A basic description with images of the differences between Norman and Gothic arches and windows.
will enable students to have an insight into the differences with
visual examples and to thus have a better understanding of early
English architecture when looking at churches and cathedrals in the UK.
this article only Door arches and Window arches are being considered
since when looking at religious buildings in the UK these two elements
are probably the first and most noticeable.
Gothic architecture is a particular series of styles in which most of our churches have been built since the Norman conquest in 1066 AD. It was given the name 'Gothic' supposedly by Sir Christopher Wren, as a term of contempt, as he considered it to be inferior to the purer styles of Grecian and Roman architecture.
There are many
different styles of English church architecture and they can be
The difference between these styles depends chiefly in the form of the arches, which are either round, pointed, or mixed. The size of the windows, and the manner in which they are sub-divided by transoms (horizontal division of a window), mullions (vertical division of a window), and tracery (ornamental work and mouldings) are peculiar to each style.
of our cathedrals and country
churches took decades (or even hundreds of years) to be completed, and
thus had different styles built into them as they progressed. Or had
additions made to them, at
different times. They seldom exhibit any uniformity of design.
The principal distinction between the styles is evident in the form of the arches which fall into three distinct sorts, namely, the 'round', the 'pointed', and the 'mixed'.
First came the
There are 4 'round' arches which were used from the time of the Romans up to about 1250 AD when they were superceded by by a pointed style of arch. Of course, if a builder at a later date (or even today) wishes to construct a 'round' arch, then there is nothing to stop him doing so. Fig.1 shows a semicircular arch indicating the radius from the centre of the circle.
Fig.2 shows a semicircular stilted arch which has vertical sides.
Fig.3 shows a segmental arch which shows that the centre of the circle is outside of the segment.
and fig.4 shows a horse-shoe arch.
Then came the 'pointed' arch which can be classified into 2 basic types, the 'simple pointed' based on having 2 centres, and the 'complex pointed' based on having 4 centres.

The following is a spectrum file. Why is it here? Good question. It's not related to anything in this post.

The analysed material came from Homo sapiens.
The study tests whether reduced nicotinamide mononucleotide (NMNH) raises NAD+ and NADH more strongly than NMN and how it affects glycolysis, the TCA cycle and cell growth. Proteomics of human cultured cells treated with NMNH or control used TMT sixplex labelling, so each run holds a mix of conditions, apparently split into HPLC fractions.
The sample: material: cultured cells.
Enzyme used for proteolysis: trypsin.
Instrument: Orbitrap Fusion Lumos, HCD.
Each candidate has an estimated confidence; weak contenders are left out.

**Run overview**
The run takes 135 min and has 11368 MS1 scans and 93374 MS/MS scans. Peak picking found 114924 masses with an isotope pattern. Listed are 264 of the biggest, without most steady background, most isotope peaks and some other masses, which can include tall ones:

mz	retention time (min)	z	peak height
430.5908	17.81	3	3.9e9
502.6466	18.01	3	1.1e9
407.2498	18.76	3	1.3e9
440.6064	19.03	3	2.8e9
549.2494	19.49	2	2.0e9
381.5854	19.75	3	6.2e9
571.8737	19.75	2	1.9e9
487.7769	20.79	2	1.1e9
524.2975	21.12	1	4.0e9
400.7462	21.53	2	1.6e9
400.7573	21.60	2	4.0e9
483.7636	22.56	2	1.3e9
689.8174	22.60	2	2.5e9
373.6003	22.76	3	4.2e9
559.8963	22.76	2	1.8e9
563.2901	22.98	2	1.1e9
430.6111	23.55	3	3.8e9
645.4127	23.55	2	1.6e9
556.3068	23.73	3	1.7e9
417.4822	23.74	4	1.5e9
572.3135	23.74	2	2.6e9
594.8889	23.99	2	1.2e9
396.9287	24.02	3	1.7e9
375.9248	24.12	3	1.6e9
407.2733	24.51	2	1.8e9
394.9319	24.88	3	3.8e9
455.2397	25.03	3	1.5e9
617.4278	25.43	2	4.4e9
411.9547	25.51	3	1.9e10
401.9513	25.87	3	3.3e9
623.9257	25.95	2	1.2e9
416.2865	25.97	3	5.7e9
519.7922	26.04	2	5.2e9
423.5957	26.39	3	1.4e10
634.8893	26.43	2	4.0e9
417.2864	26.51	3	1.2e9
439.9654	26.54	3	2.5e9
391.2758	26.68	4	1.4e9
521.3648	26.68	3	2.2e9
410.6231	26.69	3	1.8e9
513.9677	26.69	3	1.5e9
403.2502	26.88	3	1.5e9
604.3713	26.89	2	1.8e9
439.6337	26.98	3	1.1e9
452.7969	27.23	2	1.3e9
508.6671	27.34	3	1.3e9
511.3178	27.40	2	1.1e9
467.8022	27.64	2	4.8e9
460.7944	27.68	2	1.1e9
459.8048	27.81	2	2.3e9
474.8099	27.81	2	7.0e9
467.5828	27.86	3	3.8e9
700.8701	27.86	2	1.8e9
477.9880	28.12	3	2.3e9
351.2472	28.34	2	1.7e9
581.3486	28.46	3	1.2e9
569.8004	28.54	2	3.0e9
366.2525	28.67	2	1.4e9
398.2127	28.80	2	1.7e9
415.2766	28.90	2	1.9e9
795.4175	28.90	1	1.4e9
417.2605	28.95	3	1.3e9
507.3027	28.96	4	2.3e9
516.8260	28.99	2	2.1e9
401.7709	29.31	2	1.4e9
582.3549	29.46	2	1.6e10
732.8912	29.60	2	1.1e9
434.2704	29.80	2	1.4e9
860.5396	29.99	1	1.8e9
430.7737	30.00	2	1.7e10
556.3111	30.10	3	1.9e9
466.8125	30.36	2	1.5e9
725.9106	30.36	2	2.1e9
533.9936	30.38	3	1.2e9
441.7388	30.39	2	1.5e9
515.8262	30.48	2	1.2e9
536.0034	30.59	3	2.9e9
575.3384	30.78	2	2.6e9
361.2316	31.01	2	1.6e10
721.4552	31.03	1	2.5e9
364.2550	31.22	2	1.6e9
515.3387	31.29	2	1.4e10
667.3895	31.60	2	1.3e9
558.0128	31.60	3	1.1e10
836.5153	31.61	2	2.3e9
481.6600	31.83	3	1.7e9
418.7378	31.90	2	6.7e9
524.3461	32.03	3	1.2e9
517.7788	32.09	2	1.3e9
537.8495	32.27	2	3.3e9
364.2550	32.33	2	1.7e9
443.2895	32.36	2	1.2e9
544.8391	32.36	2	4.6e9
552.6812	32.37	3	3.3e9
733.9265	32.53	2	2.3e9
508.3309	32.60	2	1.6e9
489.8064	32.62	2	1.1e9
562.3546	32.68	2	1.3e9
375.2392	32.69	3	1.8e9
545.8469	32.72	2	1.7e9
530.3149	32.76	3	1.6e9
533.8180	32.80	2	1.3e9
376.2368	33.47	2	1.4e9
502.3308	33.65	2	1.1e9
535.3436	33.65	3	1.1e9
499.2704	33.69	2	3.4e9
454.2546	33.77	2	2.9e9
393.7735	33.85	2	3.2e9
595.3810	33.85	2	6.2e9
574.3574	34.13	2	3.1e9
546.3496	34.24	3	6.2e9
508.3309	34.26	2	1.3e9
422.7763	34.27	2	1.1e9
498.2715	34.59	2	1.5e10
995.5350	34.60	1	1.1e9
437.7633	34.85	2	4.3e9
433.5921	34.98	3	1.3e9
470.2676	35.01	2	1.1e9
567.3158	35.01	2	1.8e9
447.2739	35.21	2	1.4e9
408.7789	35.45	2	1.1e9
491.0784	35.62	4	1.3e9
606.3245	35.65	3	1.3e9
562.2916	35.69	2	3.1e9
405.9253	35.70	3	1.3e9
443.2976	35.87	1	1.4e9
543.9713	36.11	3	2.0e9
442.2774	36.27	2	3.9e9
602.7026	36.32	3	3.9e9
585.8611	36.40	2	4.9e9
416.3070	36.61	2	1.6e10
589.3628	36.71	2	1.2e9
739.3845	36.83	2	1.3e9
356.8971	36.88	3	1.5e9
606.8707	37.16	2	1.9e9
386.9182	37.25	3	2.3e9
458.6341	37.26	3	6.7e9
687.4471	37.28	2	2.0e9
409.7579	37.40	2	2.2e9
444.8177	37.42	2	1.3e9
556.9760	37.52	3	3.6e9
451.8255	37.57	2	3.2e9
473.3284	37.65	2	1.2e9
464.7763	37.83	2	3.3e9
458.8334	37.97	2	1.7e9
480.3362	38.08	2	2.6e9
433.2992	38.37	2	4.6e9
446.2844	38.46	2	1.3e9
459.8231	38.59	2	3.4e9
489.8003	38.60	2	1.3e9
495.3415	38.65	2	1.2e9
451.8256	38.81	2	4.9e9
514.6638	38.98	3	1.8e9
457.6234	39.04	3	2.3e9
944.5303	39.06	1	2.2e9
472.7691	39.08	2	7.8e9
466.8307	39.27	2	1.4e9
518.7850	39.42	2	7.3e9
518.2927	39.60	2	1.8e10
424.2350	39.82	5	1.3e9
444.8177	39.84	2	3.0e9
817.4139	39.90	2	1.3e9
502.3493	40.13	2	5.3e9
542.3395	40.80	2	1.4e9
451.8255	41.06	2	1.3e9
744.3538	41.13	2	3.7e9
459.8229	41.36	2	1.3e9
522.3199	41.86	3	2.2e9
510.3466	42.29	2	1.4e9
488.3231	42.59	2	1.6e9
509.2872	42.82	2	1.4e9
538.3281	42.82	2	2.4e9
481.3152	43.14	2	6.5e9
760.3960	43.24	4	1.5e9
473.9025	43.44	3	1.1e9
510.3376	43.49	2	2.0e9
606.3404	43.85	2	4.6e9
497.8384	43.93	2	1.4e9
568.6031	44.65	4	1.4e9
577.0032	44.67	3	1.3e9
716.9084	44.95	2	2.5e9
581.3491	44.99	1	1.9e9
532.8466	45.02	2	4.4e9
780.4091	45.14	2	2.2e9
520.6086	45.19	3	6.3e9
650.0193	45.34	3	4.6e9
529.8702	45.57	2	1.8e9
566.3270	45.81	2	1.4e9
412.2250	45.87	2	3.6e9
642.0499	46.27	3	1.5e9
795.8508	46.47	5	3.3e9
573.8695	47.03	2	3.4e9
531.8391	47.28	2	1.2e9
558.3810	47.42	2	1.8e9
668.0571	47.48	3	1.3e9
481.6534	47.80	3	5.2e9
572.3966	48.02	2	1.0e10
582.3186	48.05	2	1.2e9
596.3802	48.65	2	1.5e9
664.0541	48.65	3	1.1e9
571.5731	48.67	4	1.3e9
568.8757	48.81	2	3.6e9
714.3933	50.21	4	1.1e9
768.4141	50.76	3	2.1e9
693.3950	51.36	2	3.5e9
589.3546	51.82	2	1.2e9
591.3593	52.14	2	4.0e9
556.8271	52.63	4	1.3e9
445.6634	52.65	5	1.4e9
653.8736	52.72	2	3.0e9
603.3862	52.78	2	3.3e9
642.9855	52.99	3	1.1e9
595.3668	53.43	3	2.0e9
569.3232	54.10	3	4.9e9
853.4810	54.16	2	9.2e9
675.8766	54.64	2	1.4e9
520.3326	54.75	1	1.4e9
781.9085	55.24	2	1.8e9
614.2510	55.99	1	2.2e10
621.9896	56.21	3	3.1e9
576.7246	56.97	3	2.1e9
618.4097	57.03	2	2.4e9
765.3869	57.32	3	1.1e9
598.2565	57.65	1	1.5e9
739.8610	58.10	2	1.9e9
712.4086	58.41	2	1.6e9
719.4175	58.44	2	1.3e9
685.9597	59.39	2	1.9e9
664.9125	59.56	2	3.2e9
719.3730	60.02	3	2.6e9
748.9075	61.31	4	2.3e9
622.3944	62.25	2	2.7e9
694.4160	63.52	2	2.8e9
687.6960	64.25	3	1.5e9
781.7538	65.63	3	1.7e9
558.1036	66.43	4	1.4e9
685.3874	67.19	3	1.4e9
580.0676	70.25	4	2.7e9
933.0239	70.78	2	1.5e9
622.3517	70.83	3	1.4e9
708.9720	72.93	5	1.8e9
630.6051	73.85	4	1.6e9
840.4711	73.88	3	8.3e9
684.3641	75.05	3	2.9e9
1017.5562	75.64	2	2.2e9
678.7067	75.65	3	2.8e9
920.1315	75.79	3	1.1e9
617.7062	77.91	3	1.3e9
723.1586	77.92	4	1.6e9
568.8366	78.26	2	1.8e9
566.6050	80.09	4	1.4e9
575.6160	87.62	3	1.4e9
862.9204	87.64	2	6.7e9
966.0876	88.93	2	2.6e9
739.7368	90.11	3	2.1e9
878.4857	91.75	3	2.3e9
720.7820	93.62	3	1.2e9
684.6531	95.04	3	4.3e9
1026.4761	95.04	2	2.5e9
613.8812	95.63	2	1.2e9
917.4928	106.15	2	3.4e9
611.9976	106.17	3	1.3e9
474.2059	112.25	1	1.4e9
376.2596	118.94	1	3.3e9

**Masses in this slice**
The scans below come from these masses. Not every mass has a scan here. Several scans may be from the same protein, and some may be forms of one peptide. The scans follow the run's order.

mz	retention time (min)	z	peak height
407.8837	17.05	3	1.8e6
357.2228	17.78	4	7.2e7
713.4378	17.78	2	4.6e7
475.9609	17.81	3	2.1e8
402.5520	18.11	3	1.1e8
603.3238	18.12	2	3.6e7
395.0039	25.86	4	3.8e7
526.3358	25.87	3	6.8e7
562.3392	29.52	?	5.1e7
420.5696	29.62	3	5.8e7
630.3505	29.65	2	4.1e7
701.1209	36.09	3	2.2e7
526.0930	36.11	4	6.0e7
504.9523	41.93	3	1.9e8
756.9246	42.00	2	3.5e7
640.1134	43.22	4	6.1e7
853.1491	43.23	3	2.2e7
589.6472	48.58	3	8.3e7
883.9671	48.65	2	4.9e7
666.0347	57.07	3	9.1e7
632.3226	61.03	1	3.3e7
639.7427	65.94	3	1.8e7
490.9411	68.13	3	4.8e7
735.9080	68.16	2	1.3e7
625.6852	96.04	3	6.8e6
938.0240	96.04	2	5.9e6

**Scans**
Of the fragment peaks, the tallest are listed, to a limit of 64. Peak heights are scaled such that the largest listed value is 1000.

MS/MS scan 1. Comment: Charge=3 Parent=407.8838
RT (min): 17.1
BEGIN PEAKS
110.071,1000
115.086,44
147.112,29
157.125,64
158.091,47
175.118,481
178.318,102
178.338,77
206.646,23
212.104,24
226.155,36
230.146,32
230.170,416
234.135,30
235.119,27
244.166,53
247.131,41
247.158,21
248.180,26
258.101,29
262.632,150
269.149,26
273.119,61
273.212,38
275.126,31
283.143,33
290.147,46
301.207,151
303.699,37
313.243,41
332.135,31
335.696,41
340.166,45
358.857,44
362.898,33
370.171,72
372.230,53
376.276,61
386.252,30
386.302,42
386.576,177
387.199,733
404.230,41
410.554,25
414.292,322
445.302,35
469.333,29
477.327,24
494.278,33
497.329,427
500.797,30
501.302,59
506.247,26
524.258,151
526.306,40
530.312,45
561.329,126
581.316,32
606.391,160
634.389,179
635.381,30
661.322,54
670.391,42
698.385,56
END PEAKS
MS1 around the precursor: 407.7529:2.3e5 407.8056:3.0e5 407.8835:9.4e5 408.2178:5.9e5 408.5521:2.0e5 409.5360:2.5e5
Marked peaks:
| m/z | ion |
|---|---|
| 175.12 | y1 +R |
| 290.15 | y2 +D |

The 'simple pointed' arch comprises of 4 kinds; the 'Lancet', the 'Equilateral', the 'Drop', and the 'Horseshoe' arch.
The Lancet Arch is formed of two segments of a circle, and its centres have a radius or line longer than the breadth of the arch, and may be described from an acute angled triangle, (fig 5).
The Equilateral Arch is formed from two segments of a circle, the centres of it have a radius or line equal to the breath of the arch, and it may be described from an equilateral triangle, (fig 6).
The Drop Arch is formed like the foregoing, and is formed from two segments of a circle, and the centres of it have a radius shorter than the breadth of the arch; it may be described from an obtuse angled triangle, (fig 7).
The Horseshoe Arch, which was seldom used, is formed of two segments of a circle, and is described from two centres or points, both of which are on its spring line; ie the place where an arch rises from its support column or wall, (fig 8).
These pointed arches were introduced between 1100 AD and 1300 AD, but the horseshoe and lancet arch appear to have been generally discarded after this time.
The 'complex pointed' arch fall into two kinds; namely, the 'Ogee' arch, and the 'Tudor' arch.
The Ogee arch is formed of four segments of a circle, and is described from four centres - two on a level with the spring, and two placed on the exterior or the arch and level with the apex or point of the arch. It was introduced about 1300 AD and continued to be used up to about 1500 AD, (fig 9).
The Tudor arch like the Ogee, is formed from four centres - two on a level with the spring, and two at a distance from it, and below it. It was introduced about 1450 AD (fig10).
An Early English or Lancet style of window is depicted in (fig 11). It prevailed from about 1220 AD to about 1300 AD and it is distinguished from the Norman and Semi-Norman by the round arch being entirely discarded, and the pointed arch only used.
The Lancet arch headed window, being very long and narrow, was most prevalent. Frequently two, three, or more of these windows were connected together by dripstones, the middle window being longer and higher than those at the sides. Sometimes they were unconnected and without dripstones. A dripstone or hoodmould or label is an external moulded projection from a wall above a door or window to throw rainwater clear.
Dripstone over window
The Decorated English style commenced about 1300, and continued to about 1400. It generally had plain chamfered edges or mouldings. The windows of this style are easier to distinguish than any other part. They are in general, large and wide, divided by mullions into two or more lights. (A mullion is a vertical structural element which divides adjacent windows). (Fig 12).
The transition from the Early English to the Decorated style, and from the Decorated to the Perpendicular or Florid style, was so gradual, that though many individual details were extremely dissimilar and peculiar only to each style, we are only able to judge from examples, when a change was generally established.
The Perpendicular or Florid style commenced about 1375 and ended about 1525. It derived its name from the multiplicity, profusion, and minuteness of its ornamental detail, hence florid. (Fig 13).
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